But I don’t feel inflamed?
By Mark J Kaylor
“It was the best of times, it was the worst of times, it was the age of inflammation…” to paraphrase Charles Dickens. But before we start dumping on inflammation we need to understand what it is and what role it is intended to serve in our body. Simply put inflammation is a gathering of our immune troops to do battle to prevent an infection, fight off the bacteria or virus, and/or help the body heal. The problem is that inflammation, like a fire, is very useful. It is only when that fire gets out of control or burns where it shouldn’t that it becomes an issue, possibly even life-threatening.
How is it that the same healthy physiological response we have to a cut or scrape, when out-of-control, can increase our risk for heart disease, cancer, and premature aging? A healthy inflammatory response is one that is self-limiting and controlled; an unhealthy response is one that is excessive, chronic, and inappropriate. The problem is that our bodies and our immune system were designed to produce these brief, intense reactions to acute danger but due to the “modern” lifestyle, just like with the stress response; our physiological processes have just not caught up. (Enlarge Image)
The leading causes of inflammation include our massive consumption of sugars and refined carbohydrates, highly heated and refined vegetable oils, too little or too much exercise, obesity, chronic stress, and widespread use of toxins, including plastics, pesticides, and heavy metals has resulted in an immune system that is constantly on. As with anything else, if continually stressed and pulled in many directions, our immune system can begin to run amok and at times target our own tissues.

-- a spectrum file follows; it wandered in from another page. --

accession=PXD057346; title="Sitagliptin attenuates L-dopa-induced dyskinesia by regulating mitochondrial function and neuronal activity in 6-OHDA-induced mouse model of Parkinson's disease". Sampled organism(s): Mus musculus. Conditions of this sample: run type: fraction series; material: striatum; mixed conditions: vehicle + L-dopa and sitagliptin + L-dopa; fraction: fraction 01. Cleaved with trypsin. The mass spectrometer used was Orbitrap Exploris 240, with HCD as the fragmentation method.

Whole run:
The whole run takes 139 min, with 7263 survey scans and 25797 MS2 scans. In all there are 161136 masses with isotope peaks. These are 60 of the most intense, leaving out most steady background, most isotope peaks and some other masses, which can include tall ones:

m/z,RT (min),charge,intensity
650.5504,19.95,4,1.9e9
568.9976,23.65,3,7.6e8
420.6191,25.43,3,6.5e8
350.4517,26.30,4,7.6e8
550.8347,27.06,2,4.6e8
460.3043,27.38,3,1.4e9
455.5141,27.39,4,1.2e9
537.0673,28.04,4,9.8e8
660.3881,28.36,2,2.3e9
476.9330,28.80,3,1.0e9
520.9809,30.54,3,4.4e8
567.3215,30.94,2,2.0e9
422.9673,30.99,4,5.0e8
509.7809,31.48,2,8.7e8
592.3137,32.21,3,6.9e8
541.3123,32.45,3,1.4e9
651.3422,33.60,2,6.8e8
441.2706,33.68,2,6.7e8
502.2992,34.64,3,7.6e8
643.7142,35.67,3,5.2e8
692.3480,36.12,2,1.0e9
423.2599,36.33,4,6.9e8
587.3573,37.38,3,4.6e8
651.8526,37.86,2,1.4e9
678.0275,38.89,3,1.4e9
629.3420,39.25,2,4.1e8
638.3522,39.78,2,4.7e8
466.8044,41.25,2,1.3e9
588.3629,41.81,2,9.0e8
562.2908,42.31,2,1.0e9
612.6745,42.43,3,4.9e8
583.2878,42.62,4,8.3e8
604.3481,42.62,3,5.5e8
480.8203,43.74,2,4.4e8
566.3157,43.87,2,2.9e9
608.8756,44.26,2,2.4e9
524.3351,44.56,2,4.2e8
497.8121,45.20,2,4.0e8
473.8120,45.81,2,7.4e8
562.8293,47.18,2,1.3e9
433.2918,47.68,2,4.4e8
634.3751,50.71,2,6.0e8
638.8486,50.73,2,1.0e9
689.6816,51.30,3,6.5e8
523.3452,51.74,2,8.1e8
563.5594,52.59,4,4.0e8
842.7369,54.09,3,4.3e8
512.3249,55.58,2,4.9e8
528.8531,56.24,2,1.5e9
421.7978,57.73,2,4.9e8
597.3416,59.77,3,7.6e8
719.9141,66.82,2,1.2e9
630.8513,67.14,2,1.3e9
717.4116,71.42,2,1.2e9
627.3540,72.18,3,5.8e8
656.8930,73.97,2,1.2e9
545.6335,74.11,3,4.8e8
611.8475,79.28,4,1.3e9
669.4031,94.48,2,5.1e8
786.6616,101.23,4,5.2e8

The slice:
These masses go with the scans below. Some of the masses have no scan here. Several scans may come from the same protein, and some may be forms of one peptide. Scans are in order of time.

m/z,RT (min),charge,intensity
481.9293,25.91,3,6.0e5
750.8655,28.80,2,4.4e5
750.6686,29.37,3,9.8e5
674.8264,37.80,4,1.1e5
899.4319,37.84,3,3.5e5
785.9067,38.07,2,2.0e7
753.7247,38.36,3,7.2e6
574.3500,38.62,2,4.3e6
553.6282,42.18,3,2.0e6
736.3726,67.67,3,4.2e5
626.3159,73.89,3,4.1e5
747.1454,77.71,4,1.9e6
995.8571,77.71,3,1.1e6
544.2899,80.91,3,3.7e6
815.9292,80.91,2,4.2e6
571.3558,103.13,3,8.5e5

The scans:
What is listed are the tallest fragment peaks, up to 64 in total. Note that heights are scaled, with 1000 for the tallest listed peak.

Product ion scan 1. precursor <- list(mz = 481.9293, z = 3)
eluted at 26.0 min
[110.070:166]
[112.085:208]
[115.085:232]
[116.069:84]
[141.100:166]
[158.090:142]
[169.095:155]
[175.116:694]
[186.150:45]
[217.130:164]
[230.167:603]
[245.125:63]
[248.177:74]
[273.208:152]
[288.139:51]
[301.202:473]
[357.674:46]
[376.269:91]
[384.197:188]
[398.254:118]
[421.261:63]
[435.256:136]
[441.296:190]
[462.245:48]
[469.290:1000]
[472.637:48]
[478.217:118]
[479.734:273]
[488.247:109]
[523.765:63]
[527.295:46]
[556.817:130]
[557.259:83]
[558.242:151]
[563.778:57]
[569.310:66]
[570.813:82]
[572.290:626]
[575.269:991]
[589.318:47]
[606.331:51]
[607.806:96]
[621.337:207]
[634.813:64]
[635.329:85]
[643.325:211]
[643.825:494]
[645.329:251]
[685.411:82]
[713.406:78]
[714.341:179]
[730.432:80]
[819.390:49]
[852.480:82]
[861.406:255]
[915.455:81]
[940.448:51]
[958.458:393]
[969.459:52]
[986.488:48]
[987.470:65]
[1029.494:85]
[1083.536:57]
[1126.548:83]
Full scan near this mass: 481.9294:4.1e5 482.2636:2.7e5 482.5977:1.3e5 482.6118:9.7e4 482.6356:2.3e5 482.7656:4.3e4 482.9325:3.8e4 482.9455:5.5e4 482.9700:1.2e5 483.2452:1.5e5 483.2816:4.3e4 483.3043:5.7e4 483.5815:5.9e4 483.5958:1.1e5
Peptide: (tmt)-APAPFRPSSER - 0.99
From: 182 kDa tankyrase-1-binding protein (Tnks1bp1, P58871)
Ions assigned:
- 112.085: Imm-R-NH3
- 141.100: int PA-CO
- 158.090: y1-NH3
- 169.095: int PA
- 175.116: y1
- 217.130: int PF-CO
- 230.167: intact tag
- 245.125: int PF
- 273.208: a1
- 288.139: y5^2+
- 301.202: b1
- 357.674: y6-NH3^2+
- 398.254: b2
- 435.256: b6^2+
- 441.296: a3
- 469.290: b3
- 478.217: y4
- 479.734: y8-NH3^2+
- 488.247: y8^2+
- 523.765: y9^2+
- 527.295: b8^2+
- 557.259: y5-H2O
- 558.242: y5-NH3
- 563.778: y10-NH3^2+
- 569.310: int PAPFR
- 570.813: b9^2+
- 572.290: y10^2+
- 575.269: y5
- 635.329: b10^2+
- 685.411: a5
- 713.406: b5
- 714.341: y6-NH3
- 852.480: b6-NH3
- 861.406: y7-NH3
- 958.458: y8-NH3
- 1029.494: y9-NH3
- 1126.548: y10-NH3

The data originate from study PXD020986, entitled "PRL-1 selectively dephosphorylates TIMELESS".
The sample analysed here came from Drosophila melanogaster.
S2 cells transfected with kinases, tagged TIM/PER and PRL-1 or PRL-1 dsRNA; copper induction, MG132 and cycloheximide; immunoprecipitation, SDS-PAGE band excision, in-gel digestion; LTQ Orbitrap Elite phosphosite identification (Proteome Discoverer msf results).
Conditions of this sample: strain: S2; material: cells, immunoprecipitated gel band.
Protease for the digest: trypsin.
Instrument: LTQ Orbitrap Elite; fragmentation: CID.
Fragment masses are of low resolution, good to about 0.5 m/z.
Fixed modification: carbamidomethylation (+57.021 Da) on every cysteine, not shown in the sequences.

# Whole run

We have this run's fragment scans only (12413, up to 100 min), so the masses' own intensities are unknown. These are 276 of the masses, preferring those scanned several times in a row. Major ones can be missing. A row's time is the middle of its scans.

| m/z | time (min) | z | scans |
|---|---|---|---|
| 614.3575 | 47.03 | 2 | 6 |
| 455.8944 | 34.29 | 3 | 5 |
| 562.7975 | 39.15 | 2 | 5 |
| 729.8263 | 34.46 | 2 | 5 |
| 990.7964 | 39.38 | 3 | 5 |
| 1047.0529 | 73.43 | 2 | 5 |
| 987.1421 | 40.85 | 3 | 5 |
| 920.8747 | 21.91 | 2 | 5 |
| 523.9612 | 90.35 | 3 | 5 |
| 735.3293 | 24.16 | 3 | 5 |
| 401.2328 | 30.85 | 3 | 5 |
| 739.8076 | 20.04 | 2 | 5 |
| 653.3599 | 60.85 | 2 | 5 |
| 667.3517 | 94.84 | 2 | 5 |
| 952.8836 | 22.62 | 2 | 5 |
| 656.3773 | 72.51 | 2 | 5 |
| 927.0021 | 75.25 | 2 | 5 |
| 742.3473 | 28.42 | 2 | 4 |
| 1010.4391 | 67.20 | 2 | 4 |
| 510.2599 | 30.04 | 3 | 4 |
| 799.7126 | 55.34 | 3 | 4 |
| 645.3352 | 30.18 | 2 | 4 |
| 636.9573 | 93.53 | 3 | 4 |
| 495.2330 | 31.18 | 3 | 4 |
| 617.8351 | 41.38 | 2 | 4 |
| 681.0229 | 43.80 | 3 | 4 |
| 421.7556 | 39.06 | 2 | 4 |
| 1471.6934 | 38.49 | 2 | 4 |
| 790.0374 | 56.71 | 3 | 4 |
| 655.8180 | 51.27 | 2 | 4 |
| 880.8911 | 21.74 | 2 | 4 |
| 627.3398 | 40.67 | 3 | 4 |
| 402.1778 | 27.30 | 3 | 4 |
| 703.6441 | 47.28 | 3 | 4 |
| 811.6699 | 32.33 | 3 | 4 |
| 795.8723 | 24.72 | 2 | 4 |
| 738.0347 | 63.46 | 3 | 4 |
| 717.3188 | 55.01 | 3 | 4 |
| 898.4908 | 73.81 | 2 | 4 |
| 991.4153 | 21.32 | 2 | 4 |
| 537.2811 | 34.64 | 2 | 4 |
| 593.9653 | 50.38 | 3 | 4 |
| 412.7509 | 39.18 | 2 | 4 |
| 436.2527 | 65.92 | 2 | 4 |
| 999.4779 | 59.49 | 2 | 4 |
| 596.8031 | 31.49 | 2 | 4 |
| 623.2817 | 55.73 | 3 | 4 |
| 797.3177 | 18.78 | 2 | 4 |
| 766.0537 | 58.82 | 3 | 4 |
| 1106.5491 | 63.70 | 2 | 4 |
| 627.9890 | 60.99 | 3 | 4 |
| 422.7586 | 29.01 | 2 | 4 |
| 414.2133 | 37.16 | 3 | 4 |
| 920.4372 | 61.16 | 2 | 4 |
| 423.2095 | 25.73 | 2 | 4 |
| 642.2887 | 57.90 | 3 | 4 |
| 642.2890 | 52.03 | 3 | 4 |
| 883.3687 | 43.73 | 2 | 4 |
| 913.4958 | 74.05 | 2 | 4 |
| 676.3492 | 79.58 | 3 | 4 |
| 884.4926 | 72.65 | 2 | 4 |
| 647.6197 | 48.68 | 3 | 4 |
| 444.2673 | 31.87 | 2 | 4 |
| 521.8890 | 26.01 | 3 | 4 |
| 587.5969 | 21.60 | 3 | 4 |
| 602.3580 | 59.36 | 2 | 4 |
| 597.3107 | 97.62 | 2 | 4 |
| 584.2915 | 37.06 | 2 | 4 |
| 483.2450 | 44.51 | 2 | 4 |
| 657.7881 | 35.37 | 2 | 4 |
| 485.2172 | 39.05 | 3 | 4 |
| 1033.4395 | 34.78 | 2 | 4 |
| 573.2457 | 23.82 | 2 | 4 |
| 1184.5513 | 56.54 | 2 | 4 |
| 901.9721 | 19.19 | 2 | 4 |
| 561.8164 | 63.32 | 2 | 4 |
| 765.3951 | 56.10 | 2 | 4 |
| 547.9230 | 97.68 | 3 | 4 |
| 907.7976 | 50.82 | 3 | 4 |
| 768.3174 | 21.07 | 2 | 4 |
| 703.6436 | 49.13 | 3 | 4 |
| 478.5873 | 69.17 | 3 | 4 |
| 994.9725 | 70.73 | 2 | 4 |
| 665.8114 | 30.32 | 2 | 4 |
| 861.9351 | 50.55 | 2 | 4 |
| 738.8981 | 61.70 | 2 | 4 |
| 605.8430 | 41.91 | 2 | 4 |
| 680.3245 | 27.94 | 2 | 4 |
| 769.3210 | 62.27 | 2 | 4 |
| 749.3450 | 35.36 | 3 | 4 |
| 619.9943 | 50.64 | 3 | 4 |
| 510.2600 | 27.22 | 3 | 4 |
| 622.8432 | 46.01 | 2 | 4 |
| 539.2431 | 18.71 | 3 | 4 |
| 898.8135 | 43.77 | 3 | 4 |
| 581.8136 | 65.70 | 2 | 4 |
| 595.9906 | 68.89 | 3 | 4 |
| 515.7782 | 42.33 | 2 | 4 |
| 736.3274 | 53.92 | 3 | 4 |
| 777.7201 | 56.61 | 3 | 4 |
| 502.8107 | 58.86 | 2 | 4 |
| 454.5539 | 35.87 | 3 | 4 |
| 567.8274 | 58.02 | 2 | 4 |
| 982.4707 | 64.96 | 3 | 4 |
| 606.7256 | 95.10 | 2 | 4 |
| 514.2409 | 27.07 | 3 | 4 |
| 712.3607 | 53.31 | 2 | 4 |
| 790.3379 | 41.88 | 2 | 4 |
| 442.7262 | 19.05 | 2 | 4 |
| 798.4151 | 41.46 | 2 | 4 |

Chronic inflammation is linked to numerous health issues that most of us don’t normally associate with inflammation. If the haywire inflammatory response takes place in your joints we label it as osteo-arthritis, if it takes place in your cardiovascular system it becomes heart disease or atherosclerosis, or if it takes hold in your brain we know it as dementia. Fundamentally though, it is all inflammation.
It’s out of control
What can make it so difficult getting to the root cause of our imbalance is that these diseases and inflammation are a two-way street, with inflammation causing or contributing to the disease while the disease itself will feed the inflammation.
Signs of an inflammatory epidemic are:
• Twice as many Americans now have asthma than in 1990
• In the past 3 decades hay fever is up 100% in developed countries
• Allergic dermatitis has tripled since 1960
• Obesity rates are sky high
• By 2025 is estimated that 50 million Americans will have diabetes.
And sadly this is just a tip of the inflammatory iceberg. (Enlarge Image)
The simple fact is that inflammation is sneaky, particularly chronic and systemic inflammation. If there are symptoms we frequently confuse them with something else, we often don’t realize that inflammation has run amok until it reaches a crisis or breaking point. This is why we need to take a proactive approach and think Prevent Prevent Prevent.